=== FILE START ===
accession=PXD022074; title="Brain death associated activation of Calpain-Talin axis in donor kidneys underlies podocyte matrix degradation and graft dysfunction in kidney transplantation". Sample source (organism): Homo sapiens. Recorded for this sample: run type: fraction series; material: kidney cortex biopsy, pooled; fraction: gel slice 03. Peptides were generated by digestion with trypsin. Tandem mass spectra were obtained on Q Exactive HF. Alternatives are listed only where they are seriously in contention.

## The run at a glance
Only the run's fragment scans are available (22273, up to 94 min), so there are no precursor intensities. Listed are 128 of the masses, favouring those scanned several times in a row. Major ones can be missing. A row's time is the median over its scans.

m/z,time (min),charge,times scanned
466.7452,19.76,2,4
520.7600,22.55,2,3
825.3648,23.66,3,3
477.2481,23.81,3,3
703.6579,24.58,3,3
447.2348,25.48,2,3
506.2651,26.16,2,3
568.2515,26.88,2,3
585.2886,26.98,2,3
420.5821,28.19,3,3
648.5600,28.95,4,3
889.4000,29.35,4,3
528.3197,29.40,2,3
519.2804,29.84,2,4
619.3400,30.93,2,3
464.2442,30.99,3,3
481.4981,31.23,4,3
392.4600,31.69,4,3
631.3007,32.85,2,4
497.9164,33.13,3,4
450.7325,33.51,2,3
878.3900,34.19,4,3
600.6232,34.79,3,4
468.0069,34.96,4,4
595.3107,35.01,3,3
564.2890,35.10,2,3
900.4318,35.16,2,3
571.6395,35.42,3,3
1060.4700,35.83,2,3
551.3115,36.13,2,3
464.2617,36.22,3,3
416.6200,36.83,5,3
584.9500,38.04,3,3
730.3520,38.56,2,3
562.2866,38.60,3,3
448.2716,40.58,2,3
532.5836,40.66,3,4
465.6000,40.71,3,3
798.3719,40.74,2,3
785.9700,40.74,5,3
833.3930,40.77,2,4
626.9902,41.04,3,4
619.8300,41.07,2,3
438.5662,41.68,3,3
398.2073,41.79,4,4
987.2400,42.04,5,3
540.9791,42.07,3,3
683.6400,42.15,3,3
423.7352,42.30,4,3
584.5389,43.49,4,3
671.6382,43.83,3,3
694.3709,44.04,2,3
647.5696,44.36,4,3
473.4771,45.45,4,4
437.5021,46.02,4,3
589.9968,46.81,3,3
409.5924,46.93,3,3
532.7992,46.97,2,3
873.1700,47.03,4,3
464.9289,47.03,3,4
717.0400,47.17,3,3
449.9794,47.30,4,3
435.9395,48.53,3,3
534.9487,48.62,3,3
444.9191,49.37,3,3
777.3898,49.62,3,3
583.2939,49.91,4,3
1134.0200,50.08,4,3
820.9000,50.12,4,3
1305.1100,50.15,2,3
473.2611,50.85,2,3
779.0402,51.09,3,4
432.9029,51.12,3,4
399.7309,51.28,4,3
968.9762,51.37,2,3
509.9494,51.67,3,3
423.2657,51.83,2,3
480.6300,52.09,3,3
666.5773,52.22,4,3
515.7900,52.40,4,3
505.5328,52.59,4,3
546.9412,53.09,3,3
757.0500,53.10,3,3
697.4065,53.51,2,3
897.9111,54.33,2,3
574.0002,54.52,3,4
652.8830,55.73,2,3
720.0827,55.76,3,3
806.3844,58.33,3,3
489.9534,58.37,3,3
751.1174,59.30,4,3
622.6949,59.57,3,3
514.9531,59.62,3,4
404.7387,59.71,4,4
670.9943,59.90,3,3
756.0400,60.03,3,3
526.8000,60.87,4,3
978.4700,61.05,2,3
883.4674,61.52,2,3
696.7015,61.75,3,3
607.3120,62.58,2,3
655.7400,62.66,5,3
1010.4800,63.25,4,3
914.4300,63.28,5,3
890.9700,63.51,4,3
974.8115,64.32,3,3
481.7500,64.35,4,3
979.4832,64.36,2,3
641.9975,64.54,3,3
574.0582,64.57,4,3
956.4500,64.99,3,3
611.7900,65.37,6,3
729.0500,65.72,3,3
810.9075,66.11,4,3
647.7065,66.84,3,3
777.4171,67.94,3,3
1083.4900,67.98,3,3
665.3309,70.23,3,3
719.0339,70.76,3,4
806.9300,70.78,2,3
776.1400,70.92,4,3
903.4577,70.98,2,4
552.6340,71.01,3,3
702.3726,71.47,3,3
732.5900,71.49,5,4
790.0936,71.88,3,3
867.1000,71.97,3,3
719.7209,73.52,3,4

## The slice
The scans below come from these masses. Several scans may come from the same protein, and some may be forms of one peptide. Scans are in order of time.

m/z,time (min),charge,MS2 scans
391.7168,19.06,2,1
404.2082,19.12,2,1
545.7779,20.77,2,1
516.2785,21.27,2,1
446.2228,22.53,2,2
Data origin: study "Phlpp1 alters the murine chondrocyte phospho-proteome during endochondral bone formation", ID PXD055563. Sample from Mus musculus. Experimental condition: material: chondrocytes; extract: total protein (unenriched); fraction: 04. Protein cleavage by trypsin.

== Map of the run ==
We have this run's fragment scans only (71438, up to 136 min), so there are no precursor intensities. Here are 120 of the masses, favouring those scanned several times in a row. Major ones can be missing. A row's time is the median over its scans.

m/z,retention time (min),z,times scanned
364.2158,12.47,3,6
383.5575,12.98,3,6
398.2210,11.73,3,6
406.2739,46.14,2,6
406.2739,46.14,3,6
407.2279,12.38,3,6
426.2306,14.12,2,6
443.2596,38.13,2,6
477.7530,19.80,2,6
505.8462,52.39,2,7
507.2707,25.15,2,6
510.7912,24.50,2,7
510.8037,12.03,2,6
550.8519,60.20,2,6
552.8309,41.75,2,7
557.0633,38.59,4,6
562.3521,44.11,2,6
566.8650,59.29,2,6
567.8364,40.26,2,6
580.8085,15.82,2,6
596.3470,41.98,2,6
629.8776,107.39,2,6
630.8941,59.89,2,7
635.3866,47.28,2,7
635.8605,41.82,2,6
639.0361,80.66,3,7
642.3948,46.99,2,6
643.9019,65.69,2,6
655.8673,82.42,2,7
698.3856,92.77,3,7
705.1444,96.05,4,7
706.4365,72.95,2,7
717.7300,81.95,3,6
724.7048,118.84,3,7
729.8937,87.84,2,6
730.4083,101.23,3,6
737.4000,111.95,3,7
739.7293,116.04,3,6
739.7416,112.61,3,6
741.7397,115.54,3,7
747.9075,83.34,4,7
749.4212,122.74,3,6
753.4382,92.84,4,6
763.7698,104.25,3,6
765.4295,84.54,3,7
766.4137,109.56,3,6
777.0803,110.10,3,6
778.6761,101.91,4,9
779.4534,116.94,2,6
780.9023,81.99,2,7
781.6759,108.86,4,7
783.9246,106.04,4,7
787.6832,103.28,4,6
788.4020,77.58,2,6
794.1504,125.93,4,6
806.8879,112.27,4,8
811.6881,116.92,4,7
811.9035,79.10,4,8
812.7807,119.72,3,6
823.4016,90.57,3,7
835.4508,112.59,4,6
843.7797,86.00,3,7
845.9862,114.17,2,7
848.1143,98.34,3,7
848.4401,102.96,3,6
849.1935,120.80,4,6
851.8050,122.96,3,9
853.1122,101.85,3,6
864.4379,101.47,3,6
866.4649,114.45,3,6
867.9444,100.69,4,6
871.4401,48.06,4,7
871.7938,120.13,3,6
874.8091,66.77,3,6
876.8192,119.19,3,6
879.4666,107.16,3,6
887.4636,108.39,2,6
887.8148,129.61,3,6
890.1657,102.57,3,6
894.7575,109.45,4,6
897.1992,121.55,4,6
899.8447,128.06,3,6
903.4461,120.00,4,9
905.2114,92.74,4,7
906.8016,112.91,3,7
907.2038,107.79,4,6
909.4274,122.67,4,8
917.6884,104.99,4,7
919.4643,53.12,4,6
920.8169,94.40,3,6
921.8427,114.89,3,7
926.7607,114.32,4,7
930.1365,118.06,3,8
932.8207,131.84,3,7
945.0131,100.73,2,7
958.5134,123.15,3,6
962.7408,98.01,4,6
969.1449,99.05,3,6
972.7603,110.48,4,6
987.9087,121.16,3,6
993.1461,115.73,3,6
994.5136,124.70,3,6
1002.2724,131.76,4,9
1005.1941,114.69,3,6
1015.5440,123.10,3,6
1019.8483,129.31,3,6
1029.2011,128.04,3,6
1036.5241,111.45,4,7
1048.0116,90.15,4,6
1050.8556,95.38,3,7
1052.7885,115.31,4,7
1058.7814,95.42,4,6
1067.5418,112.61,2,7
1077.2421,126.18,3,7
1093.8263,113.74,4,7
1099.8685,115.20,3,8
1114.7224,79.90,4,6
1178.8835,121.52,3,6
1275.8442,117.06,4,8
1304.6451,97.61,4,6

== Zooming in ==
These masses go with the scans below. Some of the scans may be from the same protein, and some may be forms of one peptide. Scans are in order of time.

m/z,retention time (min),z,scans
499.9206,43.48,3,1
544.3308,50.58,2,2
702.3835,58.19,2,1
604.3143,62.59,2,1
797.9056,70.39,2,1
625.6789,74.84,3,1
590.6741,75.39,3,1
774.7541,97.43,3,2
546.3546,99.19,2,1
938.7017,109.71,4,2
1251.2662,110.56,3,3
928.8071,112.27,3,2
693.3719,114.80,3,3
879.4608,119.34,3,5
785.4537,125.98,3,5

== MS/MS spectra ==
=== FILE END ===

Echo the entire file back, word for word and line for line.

accession=PXD022074; title="Brain death associated activation of Calpain-Talin axis in donor kidneys underlies podocyte matrix degradation and graft dysfunction in kidney transplantation". Sample source (organism): Homo sapiens. Recorded for this sample: run type: fraction series; material: kidney cortex biopsy, pooled; fraction: gel slice 03. Peptides were generated by digestion with trypsin. Tandem mass spectra were obtained on Q Exactive HF. Alternatives are listed only where they are seriously in contention.

## The run at a glance
Only the run's fragment scans are available (22273, up to 94 min), so there are no precursor intensities. Listed are 128 of the masses, favouring those scanned several times in a row. Major ones can be missing. A row's time is the median over its scans.

m/z,time (min),charge,times scanned
466.7452,19.76,2,4
520.7600,22.55,2,3
825.3648,23.66,3,3
477.2481,23.81,3,3
703.6579,24.58,3,3
447.2348,25.48,2,3
506.2651,26.16,2,3
568.2515,26.88,2,3
585.2886,26.98,2,3
420.5821,28.19,3,3
648.5600,28.95,4,3
889.4000,29.35,4,3
528.3197,29.40,2,3
519.2804,29.84,2,4
619.3400,30.93,2,3
464.2442,30.99,3,3
481.4981,31.23,4,3
392.4600,31.69,4,3
631.3007,32.85,2,4
497.9164,33.13,3,4
450.7325,33.51,2,3
878.3900,34.19,4,3
600.6232,34.79,3,4
468.0069,34.96,4,4
595.3107,35.01,3,3
564.2890,35.10,2,3
900.4318,35.16,2,3
571.6395,35.42,3,3
1060.4700,35.83,2,3
551.3115,36.13,2,3
464.2617,36.22,3,3
416.6200,36.83,5,3
584.9500,38.04,3,3
730.3520,38.56,2,3
562.2866,38.60,3,3
448.2716,40.58,2,3
532.5836,40.66,3,4
465.6000,40.71,3,3
798.3719,40.74,2,3
785.9700,40.74,5,3
833.3930,40.77,2,4
626.9902,41.04,3,4
619.8300,41.07,2,3
438.5662,41.68,3,3
398.2073,41.79,4,4
987.2400,42.04,5,3
540.9791,42.07,3,3
683.6400,42.15,3,3
423.7352,42.30,4,3
584.5389,43.49,4,3
671.6382,43.83,3,3
694.3709,44.04,2,3
647.5696,44.36,4,3
473.4771,45.45,4,4
437.5021,46.02,4,3
589.9968,46.81,3,3
409.5924,46.93,3,3
532.7992,46.97,2,3
873.1700,47.03,4,3
464.9289,47.03,3,4
717.0400,47.17,3,3
449.9794,47.30,4,3
435.9395,48.53,3,3
534.9487,48.62,3,3
444.9191,49.37,3,3
777.3898,49.62,3,3
583.2939,49.91,4,3
1134.0200,50.08,4,3
820.9000,50.12,4,3
1305.1100,50.15,2,3
473.2611,50.85,2,3
779.0402,51.09,3,4
432.9029,51.12,3,4
399.7309,51.28,4,3
968.9762,51.37,2,3
509.9494,51.67,3,3
423.2657,51.83,2,3
480.6300,52.09,3,3
666.5773,52.22,4,3
515.7900,52.40,4,3
505.5328,52.59,4,3
546.9412,53.09,3,3
757.0500,53.10,3,3
697.4065,53.51,2,3
897.9111,54.33,2,3
574.0002,54.52,3,4
652.8830,55.73,2,3
720.0827,55.76,3,3
806.3844,58.33,3,3
489.9534,58.37,3,3
751.1174,59.30,4,3
622.6949,59.57,3,3
514.9531,59.62,3,4
404.7387,59.71,4,4
670.9943,59.90,3,3
756.0400,60.03,3,3
526.8000,60.87,4,3
978.4700,61.05,2,3
883.4674,61.52,2,3
696.7015,61.75,3,3
607.3120,62.58,2,3
655.7400,62.66,5,3
1010.4800,63.25,4,3
914.4300,63.28,5,3
890.9700,63.51,4,3
974.8115,64.32,3,3
481.7500,64.35,4,3
979.4832,64.36,2,3
641.9975,64.54,3,3
574.0582,64.57,4,3
956.4500,64.99,3,3
611.7900,65.37,6,3
729.0500,65.72,3,3
810.9075,66.11,4,3
647.7065,66.84,3,3
777.4171,67.94,3,3
1083.4900,67.98,3,3
665.3309,70.23,3,3
719.0339,70.76,3,4
806.9300,70.78,2,3
776.1400,70.92,4,3
903.4577,70.98,2,4
552.6340,71.01,3,3
702.3726,71.47,3,3
732.5900,71.49,5,4
790.0936,71.88,3,3
867.1000,71.97,3,3
719.7209,73.52,3,4

## The slice
The scans below come from these masses. Several scans may come from the same protein, and some may be forms of one peptide. Scans are in order of time.

m/z,time (min),charge,MS2 scans
391.7168,19.06,2,1
404.2082,19.12,2,1
545.7779,20.77,2,1
516.2785,21.27,2,1
446.2228,22.53,2,2
Data origin: study "Phlpp1 alters the murine chondrocyte phospho-proteome during endochondral bone formation", ID PXD055563. Sample from Mus musculus. Experimental condition: material: chondrocytes; extract: total protein (unenriched); fraction: 04. Protein cleavage by trypsin.

== Map of the run ==
We have this run's fragment scans only (71438, up to 136 min), so there are no precursor intensities. Here are 120 of the masses, favouring those scanned several times in a row. Major ones can be missing. A row's time is the median over its scans.

m/z,retention time (min),z,times scanned
364.2158,12.47,3,6
383.5575,12.98,3,6
398.2210,11.73,3,6
406.2739,46.14,2,6
406.2739,46.14,3,6
407.2279,12.38,3,6
426.2306,14.12,2,6
443.2596,38.13,2,6
477.7530,19.80,2,6
505.8462,52.39,2,7
507.2707,25.15,2,6
510.7912,24.50,2,7
510.8037,12.03,2,6
550.8519,60.20,2,6
552.8309,41.75,2,7
557.0633,38.59,4,6
562.3521,44.11,2,6
566.8650,59.29,2,6
567.8364,40.26,2,6
580.8085,15.82,2,6
596.3470,41.98,2,6
629.8776,107.39,2,6
630.8941,59.89,2,7
635.3866,47.28,2,7
635.8605,41.82,2,6
639.0361,80.66,3,7
642.3948,46.99,2,6
643.9019,65.69,2,6
655.8673,82.42,2,7
698.3856,92.77,3,7
705.1444,96.05,4,7
706.4365,72.95,2,7
717.7300,81.95,3,6
724.7048,118.84,3,7
729.8937,87.84,2,6
730.4083,101.23,3,6
737.4000,111.95,3,7
739.7293,116.04,3,6
739.7416,112.61,3,6
741.7397,115.54,3,7
747.9075,83.34,4,7
749.4212,122.74,3,6
753.4382,92.84,4,6
763.7698,104.25,3,6
765.4295,84.54,3,7
766.4137,109.56,3,6
777.0803,110.10,3,6
778.6761,101.91,4,9
779.4534,116.94,2,6
780.9023,81.99,2,7
781.6759,108.86,4,7
783.9246,106.04,4,7
787.6832,103.28,4,6
788.4020,77.58,2,6
794.1504,125.93,4,6
806.8879,112.27,4,8
811.6881,116.92,4,7
811.9035,79.10,4,8
812.7807,119.72,3,6
823.4016,90.57,3,7
835.4508,112.59,4,6
843.7797,86.00,3,7
845.9862,114.17,2,7
848.1143,98.34,3,7
848.4401,102.96,3,6
849.1935,120.80,4,6
851.8050,122.96,3,9
853.1122,101.85,3,6
864.4379,101.47,3,6
866.4649,114.45,3,6
867.9444,100.69,4,6
871.4401,48.06,4,7
871.7938,120.13,3,6
874.8091,66.77,3,6
876.8192,119.19,3,6
879.4666,107.16,3,6
887.4636,108.39,2,6
887.8148,129.61,3,6
890.1657,102.57,3,6
894.7575,109.45,4,6
897.1992,121.55,4,6
899.8447,128.06,3,6
903.4461,120.00,4,9
905.2114,92.74,4,7
906.8016,112.91,3,7
907.2038,107.79,4,6
909.4274,122.67,4,8
917.6884,104.99,4,7
919.4643,53.12,4,6
920.8169,94.40,3,6
921.8427,114.89,3,7
926.7607,114.32,4,7
930.1365,118.06,3,8
932.8207,131.84,3,7
945.0131,100.73,2,7
958.5134,123.15,3,6
962.7408,98.01,4,6
969.1449,99.05,3,6
972.7603,110.48,4,6
987.9087,121.16,3,6
993.1461,115.73,3,6
994.5136,124.70,3,6
1002.2724,131.76,4,9
1005.1941,114.69,3,6
1015.5440,123.10,3,6
1019.8483,129.31,3,6
1029.2011,128.04,3,6
1036.5241,111.45,4,7
1048.0116,90.15,4,6
1050.8556,95.38,3,7
1052.7885,115.31,4,7
1058.7814,95.42,4,6
1067.5418,112.61,2,7
1077.2421,126.18,3,7
1093.8263,113.74,4,7
1099.8685,115.20,3,8
1114.7224,79.90,4,6
1178.8835,121.52,3,6
1275.8442,117.06,4,8
1304.6451,97.61,4,6

== Zooming in ==
These masses go with the scans below. Some of the scans may be from the same protein, and some may be forms of one peptide. Scans are in order of time.

m/z,retention time (min),z,scans
499.9206,43.48,3,1
544.3308,50.58,2,2
702.3835,58.19,2,1
604.3143,62.59,2,1
797.9056,70.39,2,1
625.6789,74.84,3,1
590.6741,75.39,3,1
774.7541,97.43,3,2
546.3546,99.19,2,1
938.7017,109.71,4,2
1251.2662,110.56,3,3
928.8071,112.27,3,2
693.3719,114.80,3,3
879.4608,119.34,3,5
785.4537,125.98,3,5

== MS/MS spectra ==